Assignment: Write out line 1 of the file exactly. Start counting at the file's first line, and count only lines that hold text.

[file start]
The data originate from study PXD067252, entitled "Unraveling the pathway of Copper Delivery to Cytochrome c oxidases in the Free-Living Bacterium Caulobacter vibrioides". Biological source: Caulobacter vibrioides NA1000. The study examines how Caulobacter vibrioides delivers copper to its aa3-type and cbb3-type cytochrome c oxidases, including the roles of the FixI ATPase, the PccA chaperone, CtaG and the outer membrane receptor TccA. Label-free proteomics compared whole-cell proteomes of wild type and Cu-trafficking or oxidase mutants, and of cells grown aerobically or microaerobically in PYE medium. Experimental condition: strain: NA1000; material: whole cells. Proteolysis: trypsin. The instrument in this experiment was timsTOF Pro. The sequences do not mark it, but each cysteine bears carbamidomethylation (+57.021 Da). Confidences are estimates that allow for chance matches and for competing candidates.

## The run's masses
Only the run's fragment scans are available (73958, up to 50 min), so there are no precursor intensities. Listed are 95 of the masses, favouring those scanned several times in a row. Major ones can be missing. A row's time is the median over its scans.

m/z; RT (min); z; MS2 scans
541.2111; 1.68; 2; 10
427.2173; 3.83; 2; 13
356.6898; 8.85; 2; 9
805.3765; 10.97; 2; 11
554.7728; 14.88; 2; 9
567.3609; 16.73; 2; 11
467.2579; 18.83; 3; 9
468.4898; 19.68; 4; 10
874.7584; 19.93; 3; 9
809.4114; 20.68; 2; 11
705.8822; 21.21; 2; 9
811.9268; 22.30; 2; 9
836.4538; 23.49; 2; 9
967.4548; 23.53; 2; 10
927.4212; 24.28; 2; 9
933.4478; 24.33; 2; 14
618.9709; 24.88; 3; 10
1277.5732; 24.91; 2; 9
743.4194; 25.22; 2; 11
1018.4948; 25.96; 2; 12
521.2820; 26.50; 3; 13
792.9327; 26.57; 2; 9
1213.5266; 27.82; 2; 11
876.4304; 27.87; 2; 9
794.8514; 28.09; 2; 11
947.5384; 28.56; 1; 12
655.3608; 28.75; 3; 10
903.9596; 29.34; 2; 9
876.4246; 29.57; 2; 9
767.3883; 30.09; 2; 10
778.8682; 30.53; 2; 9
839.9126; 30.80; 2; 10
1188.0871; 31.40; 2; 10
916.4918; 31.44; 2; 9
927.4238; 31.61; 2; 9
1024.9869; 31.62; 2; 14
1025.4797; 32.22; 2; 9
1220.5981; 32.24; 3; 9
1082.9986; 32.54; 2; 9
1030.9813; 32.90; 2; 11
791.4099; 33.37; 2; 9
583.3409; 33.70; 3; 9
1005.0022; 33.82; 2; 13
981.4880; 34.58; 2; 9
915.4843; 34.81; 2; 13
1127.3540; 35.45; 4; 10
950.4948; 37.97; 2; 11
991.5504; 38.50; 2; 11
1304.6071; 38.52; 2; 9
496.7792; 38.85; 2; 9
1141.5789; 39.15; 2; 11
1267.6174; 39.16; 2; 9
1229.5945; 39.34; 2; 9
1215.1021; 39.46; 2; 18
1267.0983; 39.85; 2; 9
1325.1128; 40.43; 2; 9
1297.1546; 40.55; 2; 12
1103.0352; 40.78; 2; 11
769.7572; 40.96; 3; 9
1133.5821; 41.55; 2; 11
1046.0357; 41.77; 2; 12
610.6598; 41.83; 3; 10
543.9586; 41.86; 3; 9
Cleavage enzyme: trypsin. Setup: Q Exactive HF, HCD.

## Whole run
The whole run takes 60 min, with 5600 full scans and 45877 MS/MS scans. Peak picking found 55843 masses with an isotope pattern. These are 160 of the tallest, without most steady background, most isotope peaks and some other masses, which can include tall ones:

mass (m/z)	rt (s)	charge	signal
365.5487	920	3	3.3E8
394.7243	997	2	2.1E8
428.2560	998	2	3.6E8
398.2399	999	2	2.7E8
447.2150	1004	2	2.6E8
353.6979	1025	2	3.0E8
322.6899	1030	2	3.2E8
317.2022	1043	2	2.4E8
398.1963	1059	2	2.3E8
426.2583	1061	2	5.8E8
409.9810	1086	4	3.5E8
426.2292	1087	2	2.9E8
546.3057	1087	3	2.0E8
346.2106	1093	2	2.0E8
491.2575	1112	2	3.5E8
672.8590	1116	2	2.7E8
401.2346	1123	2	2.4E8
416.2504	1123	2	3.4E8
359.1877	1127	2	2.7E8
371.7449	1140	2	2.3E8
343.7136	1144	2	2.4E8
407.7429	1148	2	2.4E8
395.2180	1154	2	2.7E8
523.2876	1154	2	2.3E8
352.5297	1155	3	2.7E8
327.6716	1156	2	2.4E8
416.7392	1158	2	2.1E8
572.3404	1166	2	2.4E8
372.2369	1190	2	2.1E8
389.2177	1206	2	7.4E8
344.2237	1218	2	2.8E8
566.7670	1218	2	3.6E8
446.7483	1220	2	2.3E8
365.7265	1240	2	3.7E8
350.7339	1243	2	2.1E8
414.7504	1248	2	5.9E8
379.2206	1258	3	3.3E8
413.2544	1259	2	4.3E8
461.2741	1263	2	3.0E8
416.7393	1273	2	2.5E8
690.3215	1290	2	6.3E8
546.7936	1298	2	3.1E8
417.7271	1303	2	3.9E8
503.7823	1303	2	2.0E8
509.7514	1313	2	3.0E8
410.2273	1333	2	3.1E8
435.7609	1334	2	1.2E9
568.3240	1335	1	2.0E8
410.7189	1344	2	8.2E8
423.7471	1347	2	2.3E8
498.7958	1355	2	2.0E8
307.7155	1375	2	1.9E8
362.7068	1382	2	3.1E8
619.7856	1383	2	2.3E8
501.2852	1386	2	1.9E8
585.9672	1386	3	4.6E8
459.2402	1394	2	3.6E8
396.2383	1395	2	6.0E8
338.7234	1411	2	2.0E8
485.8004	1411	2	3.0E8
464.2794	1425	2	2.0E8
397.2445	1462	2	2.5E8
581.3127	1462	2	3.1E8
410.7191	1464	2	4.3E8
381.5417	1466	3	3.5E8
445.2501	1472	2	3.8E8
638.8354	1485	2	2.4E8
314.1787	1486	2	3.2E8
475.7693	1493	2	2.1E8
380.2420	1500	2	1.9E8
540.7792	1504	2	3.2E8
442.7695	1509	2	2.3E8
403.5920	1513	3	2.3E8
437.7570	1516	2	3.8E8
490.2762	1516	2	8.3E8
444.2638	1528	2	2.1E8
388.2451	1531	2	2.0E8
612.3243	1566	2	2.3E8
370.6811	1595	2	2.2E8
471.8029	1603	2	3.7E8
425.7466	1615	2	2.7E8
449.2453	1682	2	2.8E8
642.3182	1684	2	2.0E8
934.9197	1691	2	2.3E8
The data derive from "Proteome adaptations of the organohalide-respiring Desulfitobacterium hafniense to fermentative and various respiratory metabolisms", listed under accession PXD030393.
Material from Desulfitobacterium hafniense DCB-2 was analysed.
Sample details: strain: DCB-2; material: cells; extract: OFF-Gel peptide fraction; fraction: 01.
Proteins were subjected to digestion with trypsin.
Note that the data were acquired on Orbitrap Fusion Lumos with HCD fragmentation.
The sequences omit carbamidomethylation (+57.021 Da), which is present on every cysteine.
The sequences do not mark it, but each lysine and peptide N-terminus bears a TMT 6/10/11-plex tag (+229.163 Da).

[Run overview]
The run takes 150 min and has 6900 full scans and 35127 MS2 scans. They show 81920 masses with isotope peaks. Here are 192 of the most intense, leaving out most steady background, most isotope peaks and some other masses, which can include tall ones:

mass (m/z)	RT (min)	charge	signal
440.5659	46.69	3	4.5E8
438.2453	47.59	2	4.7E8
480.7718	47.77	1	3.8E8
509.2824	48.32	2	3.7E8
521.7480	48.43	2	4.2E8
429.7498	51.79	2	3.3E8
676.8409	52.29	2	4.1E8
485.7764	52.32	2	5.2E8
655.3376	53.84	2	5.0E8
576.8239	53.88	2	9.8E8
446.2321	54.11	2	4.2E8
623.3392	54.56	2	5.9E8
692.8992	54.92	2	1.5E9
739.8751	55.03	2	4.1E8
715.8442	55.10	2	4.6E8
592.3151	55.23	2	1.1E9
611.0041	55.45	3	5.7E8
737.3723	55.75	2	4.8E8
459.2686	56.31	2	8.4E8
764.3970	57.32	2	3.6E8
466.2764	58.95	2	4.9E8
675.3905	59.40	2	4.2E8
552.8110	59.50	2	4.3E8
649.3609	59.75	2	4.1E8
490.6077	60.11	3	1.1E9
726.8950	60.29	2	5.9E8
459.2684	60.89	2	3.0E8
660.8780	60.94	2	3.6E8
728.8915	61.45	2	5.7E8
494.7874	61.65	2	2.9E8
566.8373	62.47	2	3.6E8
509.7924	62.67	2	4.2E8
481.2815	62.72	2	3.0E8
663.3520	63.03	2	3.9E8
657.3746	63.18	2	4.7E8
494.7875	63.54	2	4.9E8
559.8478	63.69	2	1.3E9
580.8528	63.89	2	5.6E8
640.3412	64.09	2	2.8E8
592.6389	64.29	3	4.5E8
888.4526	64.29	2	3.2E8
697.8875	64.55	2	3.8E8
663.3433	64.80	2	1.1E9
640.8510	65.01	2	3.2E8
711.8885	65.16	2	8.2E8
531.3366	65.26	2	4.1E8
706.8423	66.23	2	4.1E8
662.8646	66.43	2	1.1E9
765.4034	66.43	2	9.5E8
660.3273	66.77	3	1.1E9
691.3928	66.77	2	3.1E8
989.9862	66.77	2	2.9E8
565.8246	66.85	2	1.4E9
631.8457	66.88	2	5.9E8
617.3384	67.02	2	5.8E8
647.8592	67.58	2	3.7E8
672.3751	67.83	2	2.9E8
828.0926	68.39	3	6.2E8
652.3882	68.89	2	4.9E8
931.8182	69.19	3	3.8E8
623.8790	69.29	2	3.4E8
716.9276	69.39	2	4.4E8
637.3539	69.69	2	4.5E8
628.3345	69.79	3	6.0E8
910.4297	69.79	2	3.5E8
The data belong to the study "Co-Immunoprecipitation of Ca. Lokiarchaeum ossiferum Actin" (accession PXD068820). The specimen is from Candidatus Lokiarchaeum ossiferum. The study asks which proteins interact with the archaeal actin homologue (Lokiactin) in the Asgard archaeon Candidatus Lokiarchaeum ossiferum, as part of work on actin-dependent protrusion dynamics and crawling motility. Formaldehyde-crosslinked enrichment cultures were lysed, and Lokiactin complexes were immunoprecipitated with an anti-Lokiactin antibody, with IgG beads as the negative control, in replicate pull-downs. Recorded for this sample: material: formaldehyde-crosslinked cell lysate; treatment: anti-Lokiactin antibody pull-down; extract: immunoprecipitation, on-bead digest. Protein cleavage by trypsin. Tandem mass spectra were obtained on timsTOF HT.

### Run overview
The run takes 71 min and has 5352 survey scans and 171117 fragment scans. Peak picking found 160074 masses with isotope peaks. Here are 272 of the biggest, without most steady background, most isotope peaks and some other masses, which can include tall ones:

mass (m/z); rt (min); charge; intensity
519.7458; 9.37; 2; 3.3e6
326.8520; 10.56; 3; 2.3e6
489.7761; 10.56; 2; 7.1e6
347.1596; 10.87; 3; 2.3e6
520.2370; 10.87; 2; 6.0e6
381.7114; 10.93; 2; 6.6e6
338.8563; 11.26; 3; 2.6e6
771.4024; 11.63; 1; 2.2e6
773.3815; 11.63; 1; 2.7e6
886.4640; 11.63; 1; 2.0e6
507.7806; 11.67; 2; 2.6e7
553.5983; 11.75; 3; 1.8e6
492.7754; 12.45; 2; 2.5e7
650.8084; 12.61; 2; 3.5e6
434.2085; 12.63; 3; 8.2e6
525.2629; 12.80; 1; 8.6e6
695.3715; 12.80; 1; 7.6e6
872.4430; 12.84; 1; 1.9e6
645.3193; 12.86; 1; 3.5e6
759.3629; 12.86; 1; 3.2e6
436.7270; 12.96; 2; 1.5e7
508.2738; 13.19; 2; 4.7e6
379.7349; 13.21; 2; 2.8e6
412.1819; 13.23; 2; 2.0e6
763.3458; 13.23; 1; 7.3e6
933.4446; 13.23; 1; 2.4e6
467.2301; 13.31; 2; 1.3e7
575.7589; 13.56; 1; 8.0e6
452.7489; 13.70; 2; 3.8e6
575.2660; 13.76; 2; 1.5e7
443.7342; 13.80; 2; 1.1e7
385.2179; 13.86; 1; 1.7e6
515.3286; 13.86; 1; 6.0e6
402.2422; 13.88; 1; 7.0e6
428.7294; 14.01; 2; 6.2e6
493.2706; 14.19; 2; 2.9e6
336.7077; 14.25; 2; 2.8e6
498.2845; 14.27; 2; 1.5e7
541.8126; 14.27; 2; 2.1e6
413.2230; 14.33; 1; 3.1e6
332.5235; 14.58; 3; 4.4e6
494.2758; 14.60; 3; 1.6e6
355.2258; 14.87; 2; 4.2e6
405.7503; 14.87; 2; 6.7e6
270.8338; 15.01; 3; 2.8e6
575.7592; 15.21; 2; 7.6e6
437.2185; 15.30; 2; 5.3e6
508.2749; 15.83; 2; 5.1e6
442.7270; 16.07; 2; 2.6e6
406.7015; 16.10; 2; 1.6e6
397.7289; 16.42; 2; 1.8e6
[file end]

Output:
The data originate from study PXD067252, entitled "Unraveling the pathway of Copper Delivery to Cytochrome c oxidases in the Free-Living Bacterium Caulobacter vibrioides". Biological source: Caulobacter vibrioides NA1000. The study examines how Caulobacter vibrioides delivers copper to its aa3-type and cbb3-type cytochrome c oxidases, including the roles of the FixI ATPase, the PccA chaperone, CtaG and the outer membrane receptor TccA. Label-free proteomics compared whole-cell proteomes of wild type and Cu-trafficking or oxidase mutants, and of cells grown aerobically or microaerobically in PYE medium. Experimental condition: strain: NA1000; material: whole cells. Proteolysis: trypsin. The instrument in this experiment was timsTOF Pro. The sequences do not mark it, but each cysteine bears carbamidomethylation (+57.021 Da). Confidences are estimates that allow for chance matches and for competing candidates.